New Taxes on Producers Starting July 1 Could Not Come at a Worse Time

Just as inflation is the worst it's been in 40 years, a whole slew of products —including consumer goods, fertilizer, and construction materials —are set to see even more price hikes as new taxes go into effect on July 1.

This is all thanks to last year's Infrastructure Investment and Jobs Act (IIJA). Lawmakers grasped at various ways of paying for the $550 billion bill with several gimmicks, and also new Superfund excise taxes.

Last week, the Internal Revenue Service (IRS) published a list of taxes on 121 chemicals that will be impacted by the IIJA. The rates range from $1.49 per ton on ammonium nitrate, an important component for fertilizer, up to $23.65 per ton on methyl isobutyl ketone, a solvent used for the production of resins, paints, and varnishes.

The American Chemistry Council lists some of the products and goods that the targeted chemicals are used to produce, including: bread bags, diapers, trash bags, toys, detergent bottles, pipe, siding, flooring, shower curtains, fibers, films, antifreeze, paint, coatings, insulation, glass, adhesives, tires, auto parts, consumer electronics, furniture, apparel, cosmetics, lube oil additives, rain coats, baseball helmets, and medical equipment. Expect prices on all of these products to go up.

The Superfund excise taxes previously expired way back at the end of 1995. The IIJA restores them at double the previous tax rate. The Congressional Budget Office estimated that the reinstated taxes will increase revenues to the Treasury by $14.5 billion over the next decade, an average annual hit of $1.45 billion to producers. Accountants have also warned that the new expanded tax regime will present significant compliance issues for businesses. Adding to potential confusion, the IRS noted that the number of taxable chemicals is likely to change “as substances are added to or removed from the list.”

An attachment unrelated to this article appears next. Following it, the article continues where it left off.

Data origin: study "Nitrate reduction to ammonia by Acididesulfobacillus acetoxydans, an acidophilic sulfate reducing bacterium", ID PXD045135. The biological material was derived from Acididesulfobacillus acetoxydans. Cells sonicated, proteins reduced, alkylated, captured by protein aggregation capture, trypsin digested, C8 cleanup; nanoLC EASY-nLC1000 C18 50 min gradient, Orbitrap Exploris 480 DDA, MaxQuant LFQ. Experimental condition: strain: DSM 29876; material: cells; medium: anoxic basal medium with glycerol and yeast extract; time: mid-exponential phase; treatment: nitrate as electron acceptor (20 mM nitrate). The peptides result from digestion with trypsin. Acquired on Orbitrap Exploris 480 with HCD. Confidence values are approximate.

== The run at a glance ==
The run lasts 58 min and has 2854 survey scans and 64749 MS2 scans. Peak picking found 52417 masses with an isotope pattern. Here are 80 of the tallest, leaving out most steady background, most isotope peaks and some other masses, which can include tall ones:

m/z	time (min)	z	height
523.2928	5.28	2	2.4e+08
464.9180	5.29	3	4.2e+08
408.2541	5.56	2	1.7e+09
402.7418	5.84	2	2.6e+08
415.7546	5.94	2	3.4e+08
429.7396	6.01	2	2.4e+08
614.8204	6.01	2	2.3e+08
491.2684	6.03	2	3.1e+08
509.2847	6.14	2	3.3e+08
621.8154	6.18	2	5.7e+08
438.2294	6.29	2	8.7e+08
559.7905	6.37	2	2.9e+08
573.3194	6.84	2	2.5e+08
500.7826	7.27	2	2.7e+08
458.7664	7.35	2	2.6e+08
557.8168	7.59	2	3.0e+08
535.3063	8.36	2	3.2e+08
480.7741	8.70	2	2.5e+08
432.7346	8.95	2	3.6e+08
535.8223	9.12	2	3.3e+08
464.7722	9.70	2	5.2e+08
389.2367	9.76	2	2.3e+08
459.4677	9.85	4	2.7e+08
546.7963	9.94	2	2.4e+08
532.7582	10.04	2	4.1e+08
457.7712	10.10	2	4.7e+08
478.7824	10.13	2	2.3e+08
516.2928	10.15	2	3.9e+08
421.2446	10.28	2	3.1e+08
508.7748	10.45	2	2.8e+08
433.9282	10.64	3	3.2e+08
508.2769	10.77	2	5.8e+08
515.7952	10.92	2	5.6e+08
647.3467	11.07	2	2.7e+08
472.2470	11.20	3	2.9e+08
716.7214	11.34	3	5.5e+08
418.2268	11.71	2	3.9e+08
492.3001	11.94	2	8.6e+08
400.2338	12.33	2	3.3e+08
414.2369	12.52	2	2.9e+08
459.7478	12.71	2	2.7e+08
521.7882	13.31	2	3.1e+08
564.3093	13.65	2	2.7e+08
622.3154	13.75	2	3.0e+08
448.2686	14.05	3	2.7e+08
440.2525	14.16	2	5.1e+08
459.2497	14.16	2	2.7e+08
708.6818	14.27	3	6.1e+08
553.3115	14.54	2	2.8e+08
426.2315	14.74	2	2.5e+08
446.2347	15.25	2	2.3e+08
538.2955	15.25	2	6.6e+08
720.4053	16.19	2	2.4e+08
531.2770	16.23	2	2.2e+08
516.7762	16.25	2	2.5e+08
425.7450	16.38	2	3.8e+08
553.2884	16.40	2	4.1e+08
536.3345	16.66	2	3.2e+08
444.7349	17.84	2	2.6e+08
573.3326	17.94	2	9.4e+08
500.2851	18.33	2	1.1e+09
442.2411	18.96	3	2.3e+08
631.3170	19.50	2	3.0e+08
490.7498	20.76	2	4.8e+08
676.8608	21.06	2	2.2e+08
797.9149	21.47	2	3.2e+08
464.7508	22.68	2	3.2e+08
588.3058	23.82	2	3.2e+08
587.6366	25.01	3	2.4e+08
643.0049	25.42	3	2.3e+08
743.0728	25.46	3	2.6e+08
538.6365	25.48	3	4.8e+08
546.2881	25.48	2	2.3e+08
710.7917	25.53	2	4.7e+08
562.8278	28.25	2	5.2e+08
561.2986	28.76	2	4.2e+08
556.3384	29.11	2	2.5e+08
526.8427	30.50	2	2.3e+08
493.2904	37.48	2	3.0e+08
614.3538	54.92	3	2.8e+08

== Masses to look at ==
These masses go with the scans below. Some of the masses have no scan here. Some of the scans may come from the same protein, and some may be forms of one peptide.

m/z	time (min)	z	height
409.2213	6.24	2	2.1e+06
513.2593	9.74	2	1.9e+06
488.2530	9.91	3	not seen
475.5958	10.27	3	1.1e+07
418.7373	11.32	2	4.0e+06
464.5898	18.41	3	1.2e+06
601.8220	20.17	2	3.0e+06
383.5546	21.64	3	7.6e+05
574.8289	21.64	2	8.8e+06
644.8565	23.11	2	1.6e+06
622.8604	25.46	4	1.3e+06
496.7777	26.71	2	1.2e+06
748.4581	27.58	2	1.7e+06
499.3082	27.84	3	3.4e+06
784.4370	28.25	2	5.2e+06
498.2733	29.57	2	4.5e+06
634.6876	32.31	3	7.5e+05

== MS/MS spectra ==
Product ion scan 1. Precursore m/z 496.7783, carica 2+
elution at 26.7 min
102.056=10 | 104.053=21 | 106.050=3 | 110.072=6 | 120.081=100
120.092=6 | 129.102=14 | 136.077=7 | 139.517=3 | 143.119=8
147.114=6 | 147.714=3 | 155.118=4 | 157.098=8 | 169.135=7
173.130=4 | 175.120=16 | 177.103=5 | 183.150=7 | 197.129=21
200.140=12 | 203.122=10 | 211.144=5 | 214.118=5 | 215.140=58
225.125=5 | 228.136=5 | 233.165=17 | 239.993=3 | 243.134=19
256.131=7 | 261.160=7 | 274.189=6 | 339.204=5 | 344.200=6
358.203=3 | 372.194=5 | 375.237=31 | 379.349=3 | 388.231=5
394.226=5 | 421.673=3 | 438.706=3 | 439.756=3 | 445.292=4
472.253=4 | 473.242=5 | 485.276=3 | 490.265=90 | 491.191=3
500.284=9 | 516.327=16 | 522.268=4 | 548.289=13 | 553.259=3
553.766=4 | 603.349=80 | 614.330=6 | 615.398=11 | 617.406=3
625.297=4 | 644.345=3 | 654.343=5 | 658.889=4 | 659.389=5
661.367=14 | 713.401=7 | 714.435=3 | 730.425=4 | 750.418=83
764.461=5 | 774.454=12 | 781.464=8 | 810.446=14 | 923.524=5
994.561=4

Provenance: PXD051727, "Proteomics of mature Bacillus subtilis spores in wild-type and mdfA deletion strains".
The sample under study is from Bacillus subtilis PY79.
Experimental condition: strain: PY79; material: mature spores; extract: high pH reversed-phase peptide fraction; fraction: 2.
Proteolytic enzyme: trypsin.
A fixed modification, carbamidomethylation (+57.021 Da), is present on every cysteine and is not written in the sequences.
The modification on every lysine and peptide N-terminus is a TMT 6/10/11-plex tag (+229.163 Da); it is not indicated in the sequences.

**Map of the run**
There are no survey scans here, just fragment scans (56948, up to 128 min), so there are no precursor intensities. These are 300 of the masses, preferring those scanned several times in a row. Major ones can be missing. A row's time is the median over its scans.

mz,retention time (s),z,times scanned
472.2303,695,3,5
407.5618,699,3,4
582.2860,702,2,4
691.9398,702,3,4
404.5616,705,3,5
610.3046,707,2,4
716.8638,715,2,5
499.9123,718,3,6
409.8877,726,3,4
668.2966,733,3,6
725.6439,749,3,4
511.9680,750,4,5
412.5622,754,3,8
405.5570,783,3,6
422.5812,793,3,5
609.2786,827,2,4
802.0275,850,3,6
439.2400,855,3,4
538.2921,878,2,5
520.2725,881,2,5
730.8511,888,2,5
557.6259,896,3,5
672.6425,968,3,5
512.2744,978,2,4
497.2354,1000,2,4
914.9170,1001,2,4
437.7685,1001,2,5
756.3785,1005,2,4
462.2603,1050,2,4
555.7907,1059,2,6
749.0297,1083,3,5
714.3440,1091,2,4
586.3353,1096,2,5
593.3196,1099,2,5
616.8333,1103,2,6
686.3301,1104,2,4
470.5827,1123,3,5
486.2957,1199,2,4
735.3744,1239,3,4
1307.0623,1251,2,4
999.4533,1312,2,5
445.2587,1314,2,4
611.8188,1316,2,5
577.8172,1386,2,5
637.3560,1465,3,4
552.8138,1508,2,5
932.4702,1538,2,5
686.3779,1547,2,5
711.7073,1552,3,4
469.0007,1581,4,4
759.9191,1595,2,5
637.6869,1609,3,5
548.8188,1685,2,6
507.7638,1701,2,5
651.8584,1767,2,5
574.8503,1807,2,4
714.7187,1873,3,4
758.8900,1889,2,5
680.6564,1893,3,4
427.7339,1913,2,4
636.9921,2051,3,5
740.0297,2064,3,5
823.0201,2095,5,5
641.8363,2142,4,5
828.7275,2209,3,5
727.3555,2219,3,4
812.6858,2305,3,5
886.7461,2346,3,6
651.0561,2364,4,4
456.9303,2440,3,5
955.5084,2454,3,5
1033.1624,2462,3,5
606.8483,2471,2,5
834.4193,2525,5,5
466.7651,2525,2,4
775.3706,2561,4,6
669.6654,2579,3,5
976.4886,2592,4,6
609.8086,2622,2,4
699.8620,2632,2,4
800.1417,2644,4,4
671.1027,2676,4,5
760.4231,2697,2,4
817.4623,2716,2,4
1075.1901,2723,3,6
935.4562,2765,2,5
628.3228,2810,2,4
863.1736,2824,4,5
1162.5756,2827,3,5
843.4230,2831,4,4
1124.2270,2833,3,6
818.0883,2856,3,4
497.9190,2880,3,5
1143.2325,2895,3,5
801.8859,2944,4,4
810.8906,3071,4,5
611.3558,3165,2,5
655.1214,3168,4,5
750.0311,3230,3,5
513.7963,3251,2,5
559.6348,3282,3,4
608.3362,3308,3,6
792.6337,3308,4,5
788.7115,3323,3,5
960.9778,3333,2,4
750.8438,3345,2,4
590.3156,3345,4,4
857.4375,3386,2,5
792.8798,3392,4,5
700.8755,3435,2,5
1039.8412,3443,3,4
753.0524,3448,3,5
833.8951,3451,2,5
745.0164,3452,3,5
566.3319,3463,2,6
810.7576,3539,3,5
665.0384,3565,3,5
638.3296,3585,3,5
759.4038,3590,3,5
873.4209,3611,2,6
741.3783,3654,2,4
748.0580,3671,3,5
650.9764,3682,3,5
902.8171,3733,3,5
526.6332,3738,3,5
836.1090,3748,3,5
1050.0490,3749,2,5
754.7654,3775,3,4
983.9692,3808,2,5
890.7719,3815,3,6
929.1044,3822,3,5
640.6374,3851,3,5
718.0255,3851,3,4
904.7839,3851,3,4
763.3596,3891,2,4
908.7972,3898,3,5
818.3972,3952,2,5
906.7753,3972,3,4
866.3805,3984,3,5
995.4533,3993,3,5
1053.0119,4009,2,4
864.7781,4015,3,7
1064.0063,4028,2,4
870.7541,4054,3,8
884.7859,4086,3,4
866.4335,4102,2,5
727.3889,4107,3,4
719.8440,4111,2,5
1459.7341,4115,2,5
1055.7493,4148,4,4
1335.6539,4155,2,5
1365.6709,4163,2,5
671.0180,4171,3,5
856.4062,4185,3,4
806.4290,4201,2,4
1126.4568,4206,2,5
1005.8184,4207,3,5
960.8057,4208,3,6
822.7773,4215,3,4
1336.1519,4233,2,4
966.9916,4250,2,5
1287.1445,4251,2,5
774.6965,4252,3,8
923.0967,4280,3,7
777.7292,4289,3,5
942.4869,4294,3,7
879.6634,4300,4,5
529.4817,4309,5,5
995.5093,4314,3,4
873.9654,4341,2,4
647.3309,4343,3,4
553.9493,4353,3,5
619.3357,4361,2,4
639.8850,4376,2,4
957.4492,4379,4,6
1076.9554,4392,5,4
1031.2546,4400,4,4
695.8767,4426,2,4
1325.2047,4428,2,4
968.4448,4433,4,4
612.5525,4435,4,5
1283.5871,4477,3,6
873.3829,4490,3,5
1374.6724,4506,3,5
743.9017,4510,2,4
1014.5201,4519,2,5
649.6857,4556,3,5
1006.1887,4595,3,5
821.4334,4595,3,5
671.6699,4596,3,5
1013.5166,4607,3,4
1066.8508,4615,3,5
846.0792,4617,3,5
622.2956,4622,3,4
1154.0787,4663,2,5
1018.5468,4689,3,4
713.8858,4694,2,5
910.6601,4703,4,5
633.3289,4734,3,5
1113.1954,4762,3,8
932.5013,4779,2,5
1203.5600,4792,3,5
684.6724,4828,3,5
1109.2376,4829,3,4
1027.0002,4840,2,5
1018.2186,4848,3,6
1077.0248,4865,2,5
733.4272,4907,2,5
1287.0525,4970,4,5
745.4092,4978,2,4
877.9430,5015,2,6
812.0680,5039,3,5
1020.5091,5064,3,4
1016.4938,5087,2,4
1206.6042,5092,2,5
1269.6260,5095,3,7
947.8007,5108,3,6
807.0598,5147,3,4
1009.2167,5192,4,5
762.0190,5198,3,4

The problems caused by this tax could have been even worse. An earlier version of the IIJA would have excluded imported chemicals. In a letter last July, NTU's Thomas Aiello wrote that this would run "contradictory and counterproductive to efforts aimed at increasing our domestic critical mineral supply chain," a goal championed by the Biden administration and many in Congress who supported the IIJA.

However, there is another pending concern to consider. When the excise taxes were previously in place, the Environmental Protection Agency's Superfund program was frequently flagged by the Government Accountability Office for poor management and misspent funds.

Higher taxes on producers are generally not a good idea, but the timing of these new taxes could not be worse as consumers and businesses are already struggling with inflation on fuel, food, and many other products. On top of this, recent quarterly estimates of GDP have been revised downward suggesting that our economic problems could be getting even worse.

To prevent the damage to the economy that will be inflicted by these taxes, Sen. Ted Cruz (R-TX) and five other Senators introduced the Chemical Tax Repeal Act to strike this section of the IIJA. Repealing these taxes would help protect jobs and spare consumers from unnecessary, additional financial pain.